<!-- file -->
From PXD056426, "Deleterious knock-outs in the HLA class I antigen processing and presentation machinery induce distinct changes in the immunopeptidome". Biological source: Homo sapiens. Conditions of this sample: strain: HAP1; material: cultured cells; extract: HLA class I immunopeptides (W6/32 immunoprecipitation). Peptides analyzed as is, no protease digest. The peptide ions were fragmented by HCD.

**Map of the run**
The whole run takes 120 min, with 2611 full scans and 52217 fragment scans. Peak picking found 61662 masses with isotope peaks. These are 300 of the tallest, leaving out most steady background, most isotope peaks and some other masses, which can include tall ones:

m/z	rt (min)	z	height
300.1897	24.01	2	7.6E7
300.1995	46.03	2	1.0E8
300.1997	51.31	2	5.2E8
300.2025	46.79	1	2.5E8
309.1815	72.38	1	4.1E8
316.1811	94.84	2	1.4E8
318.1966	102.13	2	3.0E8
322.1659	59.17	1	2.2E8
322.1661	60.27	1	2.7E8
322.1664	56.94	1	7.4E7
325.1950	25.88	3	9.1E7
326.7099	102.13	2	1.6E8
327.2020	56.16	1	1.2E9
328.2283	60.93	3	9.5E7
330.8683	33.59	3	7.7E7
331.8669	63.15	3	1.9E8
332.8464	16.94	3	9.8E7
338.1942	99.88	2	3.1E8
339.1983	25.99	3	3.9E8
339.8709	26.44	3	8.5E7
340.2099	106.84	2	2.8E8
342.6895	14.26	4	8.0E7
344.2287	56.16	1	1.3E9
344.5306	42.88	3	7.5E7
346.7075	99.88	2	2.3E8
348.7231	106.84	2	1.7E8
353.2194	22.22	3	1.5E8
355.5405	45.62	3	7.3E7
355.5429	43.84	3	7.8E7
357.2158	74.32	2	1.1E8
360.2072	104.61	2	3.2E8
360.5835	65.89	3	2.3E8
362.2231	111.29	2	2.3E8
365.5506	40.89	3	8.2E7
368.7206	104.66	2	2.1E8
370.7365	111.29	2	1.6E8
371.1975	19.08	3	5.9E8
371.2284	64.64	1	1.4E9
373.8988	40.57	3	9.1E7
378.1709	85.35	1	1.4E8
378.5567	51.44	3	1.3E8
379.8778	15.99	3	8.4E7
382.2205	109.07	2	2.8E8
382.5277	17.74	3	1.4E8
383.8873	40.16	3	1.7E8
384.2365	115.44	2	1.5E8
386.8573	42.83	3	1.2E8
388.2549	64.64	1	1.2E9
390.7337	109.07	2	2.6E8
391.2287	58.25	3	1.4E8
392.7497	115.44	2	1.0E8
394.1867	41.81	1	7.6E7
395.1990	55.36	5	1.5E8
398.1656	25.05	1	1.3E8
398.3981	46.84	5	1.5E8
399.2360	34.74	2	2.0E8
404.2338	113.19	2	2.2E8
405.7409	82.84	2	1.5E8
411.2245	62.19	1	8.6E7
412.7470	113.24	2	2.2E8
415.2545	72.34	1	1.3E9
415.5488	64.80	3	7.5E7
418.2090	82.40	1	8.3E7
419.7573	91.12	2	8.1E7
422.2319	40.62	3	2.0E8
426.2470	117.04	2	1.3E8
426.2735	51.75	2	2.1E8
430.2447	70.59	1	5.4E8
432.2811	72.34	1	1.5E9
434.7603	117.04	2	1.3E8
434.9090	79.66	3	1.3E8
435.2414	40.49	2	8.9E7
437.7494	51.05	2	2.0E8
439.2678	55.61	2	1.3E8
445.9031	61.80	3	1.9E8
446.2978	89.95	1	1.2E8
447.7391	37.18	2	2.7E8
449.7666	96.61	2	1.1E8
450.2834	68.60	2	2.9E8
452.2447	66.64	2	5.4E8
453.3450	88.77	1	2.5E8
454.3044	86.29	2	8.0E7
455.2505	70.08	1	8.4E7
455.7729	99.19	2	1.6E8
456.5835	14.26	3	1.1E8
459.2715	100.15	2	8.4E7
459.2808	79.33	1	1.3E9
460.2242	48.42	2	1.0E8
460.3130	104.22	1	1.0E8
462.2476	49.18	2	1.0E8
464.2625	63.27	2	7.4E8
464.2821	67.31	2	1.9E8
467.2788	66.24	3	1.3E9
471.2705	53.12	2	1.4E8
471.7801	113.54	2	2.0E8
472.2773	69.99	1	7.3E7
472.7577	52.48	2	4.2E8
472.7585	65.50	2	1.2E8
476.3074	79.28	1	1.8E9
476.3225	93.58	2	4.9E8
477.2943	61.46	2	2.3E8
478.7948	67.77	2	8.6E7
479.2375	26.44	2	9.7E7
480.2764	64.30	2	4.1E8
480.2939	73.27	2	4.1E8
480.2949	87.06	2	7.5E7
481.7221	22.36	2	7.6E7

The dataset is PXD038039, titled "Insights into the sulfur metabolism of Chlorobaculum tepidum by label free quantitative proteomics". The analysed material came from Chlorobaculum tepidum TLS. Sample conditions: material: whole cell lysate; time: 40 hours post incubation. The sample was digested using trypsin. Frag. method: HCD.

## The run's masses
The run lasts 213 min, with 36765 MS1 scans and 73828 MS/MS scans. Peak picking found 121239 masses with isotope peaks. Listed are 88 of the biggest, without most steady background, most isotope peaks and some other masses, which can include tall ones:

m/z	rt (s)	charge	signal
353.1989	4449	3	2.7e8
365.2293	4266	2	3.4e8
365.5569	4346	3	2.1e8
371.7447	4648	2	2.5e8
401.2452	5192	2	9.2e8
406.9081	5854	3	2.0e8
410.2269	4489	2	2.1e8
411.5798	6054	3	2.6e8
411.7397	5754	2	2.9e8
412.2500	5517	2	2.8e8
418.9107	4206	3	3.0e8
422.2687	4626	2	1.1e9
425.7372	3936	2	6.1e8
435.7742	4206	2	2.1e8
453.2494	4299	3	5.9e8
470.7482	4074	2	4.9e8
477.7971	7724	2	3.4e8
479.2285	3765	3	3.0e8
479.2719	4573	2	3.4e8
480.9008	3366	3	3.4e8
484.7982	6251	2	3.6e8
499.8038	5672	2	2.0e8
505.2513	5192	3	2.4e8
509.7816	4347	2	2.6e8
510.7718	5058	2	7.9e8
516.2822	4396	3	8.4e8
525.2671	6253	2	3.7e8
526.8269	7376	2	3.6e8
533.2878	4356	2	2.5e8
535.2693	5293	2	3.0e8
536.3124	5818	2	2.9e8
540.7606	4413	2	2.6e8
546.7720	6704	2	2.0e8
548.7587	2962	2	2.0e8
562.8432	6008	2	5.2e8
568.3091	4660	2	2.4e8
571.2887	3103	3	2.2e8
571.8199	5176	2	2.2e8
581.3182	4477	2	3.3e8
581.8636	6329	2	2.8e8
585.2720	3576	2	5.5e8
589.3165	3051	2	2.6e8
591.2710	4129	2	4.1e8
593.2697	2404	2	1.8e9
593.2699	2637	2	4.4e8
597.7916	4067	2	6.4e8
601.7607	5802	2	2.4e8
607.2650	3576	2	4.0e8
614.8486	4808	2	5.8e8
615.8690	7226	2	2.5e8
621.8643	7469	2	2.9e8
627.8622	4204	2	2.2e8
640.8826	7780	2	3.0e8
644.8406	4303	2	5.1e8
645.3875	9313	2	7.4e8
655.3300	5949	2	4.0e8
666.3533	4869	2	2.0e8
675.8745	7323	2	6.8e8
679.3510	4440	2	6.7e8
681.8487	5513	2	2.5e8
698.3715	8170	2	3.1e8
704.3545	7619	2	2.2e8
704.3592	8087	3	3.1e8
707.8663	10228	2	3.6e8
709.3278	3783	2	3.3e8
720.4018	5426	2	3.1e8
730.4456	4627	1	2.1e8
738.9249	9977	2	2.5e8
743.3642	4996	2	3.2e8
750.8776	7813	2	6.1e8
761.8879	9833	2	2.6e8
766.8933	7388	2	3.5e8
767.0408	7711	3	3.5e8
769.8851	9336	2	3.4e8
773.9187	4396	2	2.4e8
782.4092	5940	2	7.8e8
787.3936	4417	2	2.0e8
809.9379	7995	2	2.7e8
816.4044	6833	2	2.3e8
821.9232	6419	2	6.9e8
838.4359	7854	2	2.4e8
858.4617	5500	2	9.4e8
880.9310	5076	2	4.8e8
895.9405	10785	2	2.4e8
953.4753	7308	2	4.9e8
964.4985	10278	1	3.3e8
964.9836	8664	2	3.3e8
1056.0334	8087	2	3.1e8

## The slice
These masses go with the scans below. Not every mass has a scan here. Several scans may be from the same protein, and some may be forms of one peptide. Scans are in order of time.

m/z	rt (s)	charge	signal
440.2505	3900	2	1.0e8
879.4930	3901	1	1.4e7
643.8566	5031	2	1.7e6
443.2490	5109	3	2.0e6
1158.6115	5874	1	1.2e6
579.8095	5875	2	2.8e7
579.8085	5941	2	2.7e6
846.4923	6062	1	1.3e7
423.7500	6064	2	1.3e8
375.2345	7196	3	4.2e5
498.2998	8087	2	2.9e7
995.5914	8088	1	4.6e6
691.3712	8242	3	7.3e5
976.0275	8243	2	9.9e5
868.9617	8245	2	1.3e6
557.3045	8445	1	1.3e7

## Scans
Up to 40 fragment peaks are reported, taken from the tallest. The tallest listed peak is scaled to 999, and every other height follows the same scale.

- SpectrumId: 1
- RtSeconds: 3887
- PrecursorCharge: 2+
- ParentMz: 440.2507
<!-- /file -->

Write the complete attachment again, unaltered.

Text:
From PXD056426, "Deleterious knock-outs in the HLA class I antigen processing and presentation machinery induce distinct changes in the immunopeptidome". Biological source: Homo sapiens. Conditions of this sample: strain: HAP1; material: cultured cells; extract: HLA class I immunopeptides (W6/32 immunoprecipitation). Peptides analyzed as is, no protease digest. The peptide ions were fragmented by HCD.

**Map of the run**
The whole run takes 120 min, with 2611 full scans and 52217 fragment scans. Peak picking found 61662 masses with isotope peaks. These are 300 of the tallest, leaving out most steady background, most isotope peaks and some other masses, which can include tall ones:

m/z	rt (min)	z	height
300.1897	24.01	2	7.6E7
300.1995	46.03	2	1.0E8
300.1997	51.31	2	5.2E8
300.2025	46.79	1	2.5E8
309.1815	72.38	1	4.1E8
316.1811	94.84	2	1.4E8
318.1966	102.13	2	3.0E8
322.1659	59.17	1	2.2E8
322.1661	60.27	1	2.7E8
322.1664	56.94	1	7.4E7
325.1950	25.88	3	9.1E7
326.7099	102.13	2	1.6E8
327.2020	56.16	1	1.2E9
328.2283	60.93	3	9.5E7
330.8683	33.59	3	7.7E7
331.8669	63.15	3	1.9E8
332.8464	16.94	3	9.8E7
338.1942	99.88	2	3.1E8
339.1983	25.99	3	3.9E8
339.8709	26.44	3	8.5E7
340.2099	106.84	2	2.8E8
342.6895	14.26	4	8.0E7
344.2287	56.16	1	1.3E9
344.5306	42.88	3	7.5E7
346.7075	99.88	2	2.3E8
348.7231	106.84	2	1.7E8
353.2194	22.22	3	1.5E8
355.5405	45.62	3	7.3E7
355.5429	43.84	3	7.8E7
357.2158	74.32	2	1.1E8
360.2072	104.61	2	3.2E8
360.5835	65.89	3	2.3E8
362.2231	111.29	2	2.3E8
365.5506	40.89	3	8.2E7
368.7206	104.66	2	2.1E8
370.7365	111.29	2	1.6E8
371.1975	19.08	3	5.9E8
371.2284	64.64	1	1.4E9
373.8988	40.57	3	9.1E7
378.1709	85.35	1	1.4E8
378.5567	51.44	3	1.3E8
379.8778	15.99	3	8.4E7
382.2205	109.07	2	2.8E8
382.5277	17.74	3	1.4E8
383.8873	40.16	3	1.7E8
384.2365	115.44	2	1.5E8
386.8573	42.83	3	1.2E8
388.2549	64.64	1	1.2E9
390.7337	109.07	2	2.6E8
391.2287	58.25	3	1.4E8
392.7497	115.44	2	1.0E8
394.1867	41.81	1	7.6E7
395.1990	55.36	5	1.5E8
398.1656	25.05	1	1.3E8
398.3981	46.84	5	1.5E8
399.2360	34.74	2	2.0E8
404.2338	113.19	2	2.2E8
405.7409	82.84	2	1.5E8
411.2245	62.19	1	8.6E7
412.7470	113.24	2	2.2E8
415.2545	72.34	1	1.3E9
415.5488	64.80	3	7.5E7
418.2090	82.40	1	8.3E7
419.7573	91.12	2	8.1E7
422.2319	40.62	3	2.0E8
426.2470	117.04	2	1.3E8
426.2735	51.75	2	2.1E8
430.2447	70.59	1	5.4E8
432.2811	72.34	1	1.5E9
434.7603	117.04	2	1.3E8
434.9090	79.66	3	1.3E8
435.2414	40.49	2	8.9E7
437.7494	51.05	2	2.0E8
439.2678	55.61	2	1.3E8
445.9031	61.80	3	1.9E8
446.2978	89.95	1	1.2E8
447.7391	37.18	2	2.7E8
449.7666	96.61	2	1.1E8
450.2834	68.60	2	2.9E8
452.2447	66.64	2	5.4E8
453.3450	88.77	1	2.5E8
454.3044	86.29	2	8.0E7
455.2505	70.08	1	8.4E7
455.7729	99.19	2	1.6E8
456.5835	14.26	3	1.1E8
459.2715	100.15	2	8.4E7
459.2808	79.33	1	1.3E9
460.2242	48.42	2	1.0E8
460.3130	104.22	1	1.0E8
462.2476	49.18	2	1.0E8
464.2625	63.27	2	7.4E8
464.2821	67.31	2	1.9E8
467.2788	66.24	3	1.3E9
471.2705	53.12	2	1.4E8
471.7801	113.54	2	2.0E8
472.2773	69.99	1	7.3E7
472.7577	52.48	2	4.2E8
472.7585	65.50	2	1.2E8
476.3074	79.28	1	1.8E9
476.3225	93.58	2	4.9E8
477.2943	61.46	2	2.3E8
478.7948	67.77	2	8.6E7
479.2375	26.44	2	9.7E7
480.2764	64.30	2	4.1E8
480.2939	73.27	2	4.1E8
480.2949	87.06	2	7.5E7
481.7221	22.36	2	7.6E7

The dataset is PXD038039, titled "Insights into the sulfur metabolism of Chlorobaculum tepidum by label free quantitative proteomics". The analysed material came from Chlorobaculum tepidum TLS. Sample conditions: material: whole cell lysate; time: 40 hours post incubation. The sample was digested using trypsin. Frag. method: HCD.

## The run's masses
The run lasts 213 min, with 36765 MS1 scans and 73828 MS/MS scans. Peak picking found 121239 masses with isotope peaks. Listed are 88 of the biggest, without most steady background, most isotope peaks and some other masses, which can include tall ones:

m/z	rt (s)	charge	signal
353.1989	4449	3	2.7e8
365.2293	4266	2	3.4e8
365.5569	4346	3	2.1e8
371.7447	4648	2	2.5e8
401.2452	5192	2	9.2e8
406.9081	5854	3	2.0e8
410.2269	4489	2	2.1e8
411.5798	6054	3	2.6e8
411.7397	5754	2	2.9e8
412.2500	5517	2	2.8e8
418.9107	4206	3	3.0e8
422.2687	4626	2	1.1e9
425.7372	3936	2	6.1e8
435.7742	4206	2	2.1e8
453.2494	4299	3	5.9e8
470.7482	4074	2	4.9e8
477.7971	7724	2	3.4e8
479.2285	3765	3	3.0e8
479.2719	4573	2	3.4e8
480.9008	3366	3	3.4e8
484.7982	6251	2	3.6e8
499.8038	5672	2	2.0e8
505.2513	5192	3	2.4e8
509.7816	4347	2	2.6e8
510.7718	5058	2	7.9e8
516.2822	4396	3	8.4e8
525.2671	6253	2	3.7e8
526.8269	7376	2	3.6e8
533.2878	4356	2	2.5e8
535.2693	5293	2	3.0e8
536.3124	5818	2	2.9e8
540.7606	4413	2	2.6e8
546.7720	6704	2	2.0e8
548.7587	2962	2	2.0e8
562.8432	6008	2	5.2e8
568.3091	4660	2	2.4e8
571.2887	3103	3	2.2e8
571.8199	5176	2	2.2e8
581.3182	4477	2	3.3e8
581.8636	6329	2	2.8e8
585.2720	3576	2	5.5e8
589.3165	3051	2	2.6e8
591.2710	4129	2	4.1e8
593.2697	2404	2	1.8e9
593.2699	2637	2	4.4e8
597.7916	4067	2	6.4e8
601.7607	5802	2	2.4e8
607.2650	3576	2	4.0e8
614.8486	4808	2	5.8e8
615.8690	7226	2	2.5e8
621.8643	7469	2	2.9e8
627.8622	4204	2	2.2e8
640.8826	7780	2	3.0e8
644.8406	4303	2	5.1e8
645.3875	9313	2	7.4e8
655.3300	5949	2	4.0e8
666.3533	4869	2	2.0e8
675.8745	7323	2	6.8e8
679.3510	4440	2	6.7e8
681.8487	5513	2	2.5e8
698.3715	8170	2	3.1e8
704.3545	7619	2	2.2e8
704.3592	8087	3	3.1e8
707.8663	10228	2	3.6e8
709.3278	3783	2	3.3e8
720.4018	5426	2	3.1e8
730.4456	4627	1	2.1e8
738.9249	9977	2	2.5e8
743.3642	4996	2	3.2e8
750.8776	7813	2	6.1e8
761.8879	9833	2	2.6e8
766.8933	7388	2	3.5e8
767.0408	7711	3	3.5e8
769.8851	9336	2	3.4e8
773.9187	4396	2	2.4e8
782.4092	5940	2	7.8e8
787.3936	4417	2	2.0e8
809.9379	7995	2	2.7e8
816.4044	6833	2	2.3e8
821.9232	6419	2	6.9e8
838.4359	7854	2	2.4e8
858.4617	5500	2	9.4e8
880.9310	5076	2	4.8e8
895.9405	10785	2	2.4e8
953.4753	7308	2	4.9e8
964.4985	10278	1	3.3e8
964.9836	8664	2	3.3e8
1056.0334	8087	2	3.1e8

## The slice
These masses go with the scans below. Not every mass has a scan here. Several scans may be from the same protein, and some may be forms of one peptide. Scans are in order of time.

m/z	rt (s)	charge	signal
440.2505	3900	2	1.0e8
879.4930	3901	1	1.4e7
643.8566	5031	2	1.7e6
443.2490	5109	3	2.0e6
1158.6115	5874	1	1.2e6
579.8095	5875	2	2.8e7
579.8085	5941	2	2.7e6
846.4923	6062	1	1.3e7
423.7500	6064	2	1.3e8
375.2345	7196	3	4.2e5
498.2998	8087	2	2.9e7
995.5914	8088	1	4.6e6
691.3712	8242	3	7.3e5
976.0275	8243	2	9.9e5
868.9617	8245	2	1.3e6
557.3045	8445	1	1.3e7

## Scans
Up to 40 fragment peaks are reported, taken from the tallest. The tallest listed peak is scaled to 999, and every other height follows the same scale.

- SpectrumId: 1
- RtSeconds: 3887
- PrecursorCharge: 2+
- ParentMz: 440.2507